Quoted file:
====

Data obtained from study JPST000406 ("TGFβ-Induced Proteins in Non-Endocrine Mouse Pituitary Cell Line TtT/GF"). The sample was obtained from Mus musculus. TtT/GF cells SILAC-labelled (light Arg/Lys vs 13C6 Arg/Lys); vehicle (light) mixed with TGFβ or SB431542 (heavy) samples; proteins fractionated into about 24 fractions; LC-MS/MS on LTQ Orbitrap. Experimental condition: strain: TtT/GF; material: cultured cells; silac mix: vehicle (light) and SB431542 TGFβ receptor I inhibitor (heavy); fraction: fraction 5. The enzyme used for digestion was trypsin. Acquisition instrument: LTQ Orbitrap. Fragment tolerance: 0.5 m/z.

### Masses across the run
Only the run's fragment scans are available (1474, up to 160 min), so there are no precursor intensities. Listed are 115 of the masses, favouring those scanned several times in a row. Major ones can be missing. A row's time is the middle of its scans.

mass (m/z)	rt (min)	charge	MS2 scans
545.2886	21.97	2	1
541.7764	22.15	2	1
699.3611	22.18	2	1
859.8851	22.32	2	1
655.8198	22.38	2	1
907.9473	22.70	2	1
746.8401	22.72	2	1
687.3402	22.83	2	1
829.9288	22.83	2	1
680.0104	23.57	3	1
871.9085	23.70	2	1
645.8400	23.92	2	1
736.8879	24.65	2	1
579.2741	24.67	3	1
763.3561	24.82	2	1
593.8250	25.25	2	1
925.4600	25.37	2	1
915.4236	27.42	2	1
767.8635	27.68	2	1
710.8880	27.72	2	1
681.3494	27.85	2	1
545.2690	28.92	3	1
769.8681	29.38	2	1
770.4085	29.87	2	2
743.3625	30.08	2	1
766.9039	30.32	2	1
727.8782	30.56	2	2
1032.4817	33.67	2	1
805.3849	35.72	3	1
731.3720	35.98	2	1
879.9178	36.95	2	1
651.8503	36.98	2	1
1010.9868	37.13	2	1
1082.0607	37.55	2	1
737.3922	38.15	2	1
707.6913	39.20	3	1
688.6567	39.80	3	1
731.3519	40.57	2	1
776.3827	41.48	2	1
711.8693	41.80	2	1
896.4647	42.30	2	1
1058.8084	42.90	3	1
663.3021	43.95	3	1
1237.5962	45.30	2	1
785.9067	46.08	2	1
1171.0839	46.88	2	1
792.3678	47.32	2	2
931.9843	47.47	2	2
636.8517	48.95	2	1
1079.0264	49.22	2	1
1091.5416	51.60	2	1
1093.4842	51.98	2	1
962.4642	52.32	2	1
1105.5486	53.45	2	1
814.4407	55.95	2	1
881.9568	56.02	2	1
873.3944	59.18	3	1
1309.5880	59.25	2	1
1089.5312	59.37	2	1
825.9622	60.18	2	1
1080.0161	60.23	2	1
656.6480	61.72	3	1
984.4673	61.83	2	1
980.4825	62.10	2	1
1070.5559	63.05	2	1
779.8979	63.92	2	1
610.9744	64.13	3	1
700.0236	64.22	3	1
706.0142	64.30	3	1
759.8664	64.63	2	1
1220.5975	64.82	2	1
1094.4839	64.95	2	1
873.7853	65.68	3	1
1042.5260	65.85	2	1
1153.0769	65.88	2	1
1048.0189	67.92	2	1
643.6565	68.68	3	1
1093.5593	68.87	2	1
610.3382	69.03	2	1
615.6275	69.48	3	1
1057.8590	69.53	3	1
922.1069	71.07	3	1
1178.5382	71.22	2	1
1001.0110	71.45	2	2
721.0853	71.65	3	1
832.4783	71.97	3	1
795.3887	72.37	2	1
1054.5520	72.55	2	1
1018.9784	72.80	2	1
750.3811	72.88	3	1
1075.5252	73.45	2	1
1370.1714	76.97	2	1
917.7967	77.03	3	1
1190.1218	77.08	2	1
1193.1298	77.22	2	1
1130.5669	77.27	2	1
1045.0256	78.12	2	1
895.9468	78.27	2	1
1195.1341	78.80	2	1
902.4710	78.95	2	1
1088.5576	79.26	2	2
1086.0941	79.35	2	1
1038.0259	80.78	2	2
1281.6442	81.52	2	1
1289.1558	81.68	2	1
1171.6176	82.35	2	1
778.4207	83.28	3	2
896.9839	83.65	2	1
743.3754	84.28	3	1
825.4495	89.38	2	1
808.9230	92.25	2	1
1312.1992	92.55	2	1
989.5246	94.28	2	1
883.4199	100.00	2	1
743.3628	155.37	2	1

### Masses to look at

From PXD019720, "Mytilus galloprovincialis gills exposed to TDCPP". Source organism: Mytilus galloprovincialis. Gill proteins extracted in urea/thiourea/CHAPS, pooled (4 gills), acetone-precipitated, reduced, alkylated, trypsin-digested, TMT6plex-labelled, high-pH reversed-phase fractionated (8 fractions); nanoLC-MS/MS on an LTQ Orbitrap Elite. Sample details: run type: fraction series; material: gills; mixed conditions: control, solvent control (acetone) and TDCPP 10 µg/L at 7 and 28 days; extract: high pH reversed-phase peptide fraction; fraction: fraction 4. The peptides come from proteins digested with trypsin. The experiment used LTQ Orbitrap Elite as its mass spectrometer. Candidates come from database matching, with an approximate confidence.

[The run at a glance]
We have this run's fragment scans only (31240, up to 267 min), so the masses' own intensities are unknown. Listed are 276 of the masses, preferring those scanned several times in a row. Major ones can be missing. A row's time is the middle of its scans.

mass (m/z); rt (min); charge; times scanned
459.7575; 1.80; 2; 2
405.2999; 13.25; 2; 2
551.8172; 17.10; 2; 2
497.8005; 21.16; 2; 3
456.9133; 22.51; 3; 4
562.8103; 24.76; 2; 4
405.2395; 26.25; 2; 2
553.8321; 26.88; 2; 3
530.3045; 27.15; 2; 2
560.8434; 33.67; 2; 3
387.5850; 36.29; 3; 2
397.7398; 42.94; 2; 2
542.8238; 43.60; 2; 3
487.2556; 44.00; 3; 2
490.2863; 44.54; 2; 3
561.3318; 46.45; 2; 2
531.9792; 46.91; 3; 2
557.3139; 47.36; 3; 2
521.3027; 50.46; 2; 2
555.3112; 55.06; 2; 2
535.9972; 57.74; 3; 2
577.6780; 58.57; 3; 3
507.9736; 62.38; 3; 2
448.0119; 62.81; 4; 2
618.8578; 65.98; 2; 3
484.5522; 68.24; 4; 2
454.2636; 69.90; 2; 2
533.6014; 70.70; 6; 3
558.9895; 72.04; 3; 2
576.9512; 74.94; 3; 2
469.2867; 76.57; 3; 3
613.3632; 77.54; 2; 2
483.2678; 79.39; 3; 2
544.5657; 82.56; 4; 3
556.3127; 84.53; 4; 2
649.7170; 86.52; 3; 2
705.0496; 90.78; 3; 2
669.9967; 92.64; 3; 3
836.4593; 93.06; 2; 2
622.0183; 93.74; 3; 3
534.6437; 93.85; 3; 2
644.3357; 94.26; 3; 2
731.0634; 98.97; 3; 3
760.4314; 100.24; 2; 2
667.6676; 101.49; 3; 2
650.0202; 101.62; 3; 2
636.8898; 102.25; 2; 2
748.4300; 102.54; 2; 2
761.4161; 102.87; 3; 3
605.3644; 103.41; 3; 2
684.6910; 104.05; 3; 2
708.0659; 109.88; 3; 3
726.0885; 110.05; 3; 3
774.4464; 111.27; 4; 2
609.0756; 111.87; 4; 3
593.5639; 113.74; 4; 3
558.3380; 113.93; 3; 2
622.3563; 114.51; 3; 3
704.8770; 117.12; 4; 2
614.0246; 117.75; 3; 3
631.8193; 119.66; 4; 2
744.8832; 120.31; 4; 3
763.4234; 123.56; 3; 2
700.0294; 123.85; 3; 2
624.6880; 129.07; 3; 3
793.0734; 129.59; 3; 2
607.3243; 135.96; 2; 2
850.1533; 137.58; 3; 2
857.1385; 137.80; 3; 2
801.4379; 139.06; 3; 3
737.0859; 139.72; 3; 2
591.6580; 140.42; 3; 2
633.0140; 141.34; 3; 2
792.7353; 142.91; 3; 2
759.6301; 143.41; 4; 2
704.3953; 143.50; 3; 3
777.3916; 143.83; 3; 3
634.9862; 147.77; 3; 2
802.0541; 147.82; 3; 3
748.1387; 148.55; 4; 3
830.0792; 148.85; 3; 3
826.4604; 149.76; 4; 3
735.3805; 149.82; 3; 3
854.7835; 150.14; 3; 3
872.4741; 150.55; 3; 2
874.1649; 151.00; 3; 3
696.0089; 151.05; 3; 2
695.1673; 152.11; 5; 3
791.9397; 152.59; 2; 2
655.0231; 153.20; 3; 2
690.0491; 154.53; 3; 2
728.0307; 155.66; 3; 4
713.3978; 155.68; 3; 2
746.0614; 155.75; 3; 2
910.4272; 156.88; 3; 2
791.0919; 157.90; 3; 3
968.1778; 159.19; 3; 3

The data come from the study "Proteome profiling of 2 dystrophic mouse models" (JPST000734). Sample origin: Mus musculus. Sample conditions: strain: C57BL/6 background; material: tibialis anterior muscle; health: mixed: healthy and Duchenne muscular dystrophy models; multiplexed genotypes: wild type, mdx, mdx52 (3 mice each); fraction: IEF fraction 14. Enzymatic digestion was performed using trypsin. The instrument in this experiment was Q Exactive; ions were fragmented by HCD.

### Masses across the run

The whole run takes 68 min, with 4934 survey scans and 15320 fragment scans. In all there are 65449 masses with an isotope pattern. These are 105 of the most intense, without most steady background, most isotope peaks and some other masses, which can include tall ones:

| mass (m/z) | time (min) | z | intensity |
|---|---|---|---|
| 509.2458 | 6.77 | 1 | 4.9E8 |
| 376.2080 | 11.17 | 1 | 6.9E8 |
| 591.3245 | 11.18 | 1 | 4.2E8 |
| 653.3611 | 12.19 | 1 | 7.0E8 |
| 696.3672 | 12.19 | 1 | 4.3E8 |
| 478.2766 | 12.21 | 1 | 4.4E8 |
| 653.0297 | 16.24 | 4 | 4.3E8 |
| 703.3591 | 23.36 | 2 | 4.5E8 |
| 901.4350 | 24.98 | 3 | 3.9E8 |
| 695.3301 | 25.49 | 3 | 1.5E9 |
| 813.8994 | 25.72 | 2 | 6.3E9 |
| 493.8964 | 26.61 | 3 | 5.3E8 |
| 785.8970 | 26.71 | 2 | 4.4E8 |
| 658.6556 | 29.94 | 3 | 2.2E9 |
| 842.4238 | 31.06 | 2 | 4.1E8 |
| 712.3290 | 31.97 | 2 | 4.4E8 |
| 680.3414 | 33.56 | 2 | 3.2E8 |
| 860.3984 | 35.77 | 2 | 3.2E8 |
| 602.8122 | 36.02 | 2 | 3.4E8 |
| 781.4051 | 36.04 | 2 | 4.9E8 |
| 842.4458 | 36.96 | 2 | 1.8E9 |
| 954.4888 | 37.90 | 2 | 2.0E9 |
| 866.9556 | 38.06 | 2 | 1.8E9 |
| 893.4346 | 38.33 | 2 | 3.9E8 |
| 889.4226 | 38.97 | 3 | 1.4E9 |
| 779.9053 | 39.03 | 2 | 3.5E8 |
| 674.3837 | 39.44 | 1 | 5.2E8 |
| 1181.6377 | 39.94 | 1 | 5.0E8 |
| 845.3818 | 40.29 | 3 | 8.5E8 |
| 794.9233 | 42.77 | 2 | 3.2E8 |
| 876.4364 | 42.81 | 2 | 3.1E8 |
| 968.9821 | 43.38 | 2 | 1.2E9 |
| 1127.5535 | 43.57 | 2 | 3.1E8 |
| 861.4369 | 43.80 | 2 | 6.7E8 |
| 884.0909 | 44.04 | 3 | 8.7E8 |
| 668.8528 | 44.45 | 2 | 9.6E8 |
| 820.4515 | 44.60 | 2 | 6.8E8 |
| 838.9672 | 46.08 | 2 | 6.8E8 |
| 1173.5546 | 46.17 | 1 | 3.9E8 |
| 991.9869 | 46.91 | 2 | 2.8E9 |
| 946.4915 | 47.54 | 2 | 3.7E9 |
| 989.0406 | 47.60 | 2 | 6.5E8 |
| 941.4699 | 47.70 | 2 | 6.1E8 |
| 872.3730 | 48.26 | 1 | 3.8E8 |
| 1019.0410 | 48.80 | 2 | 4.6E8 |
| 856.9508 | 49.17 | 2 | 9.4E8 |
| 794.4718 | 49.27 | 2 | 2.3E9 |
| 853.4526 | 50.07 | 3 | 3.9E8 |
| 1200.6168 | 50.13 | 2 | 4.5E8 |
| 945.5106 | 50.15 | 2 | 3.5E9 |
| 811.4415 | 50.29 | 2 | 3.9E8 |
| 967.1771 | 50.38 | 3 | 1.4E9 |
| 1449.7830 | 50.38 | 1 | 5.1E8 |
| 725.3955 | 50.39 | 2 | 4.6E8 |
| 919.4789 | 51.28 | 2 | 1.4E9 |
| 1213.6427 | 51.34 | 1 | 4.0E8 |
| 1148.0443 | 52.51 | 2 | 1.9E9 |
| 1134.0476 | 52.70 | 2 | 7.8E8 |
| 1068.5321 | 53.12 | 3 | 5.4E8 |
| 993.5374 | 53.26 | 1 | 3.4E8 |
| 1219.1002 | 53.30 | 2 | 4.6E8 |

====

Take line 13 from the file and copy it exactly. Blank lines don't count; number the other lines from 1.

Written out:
829.9288	22.83	2	1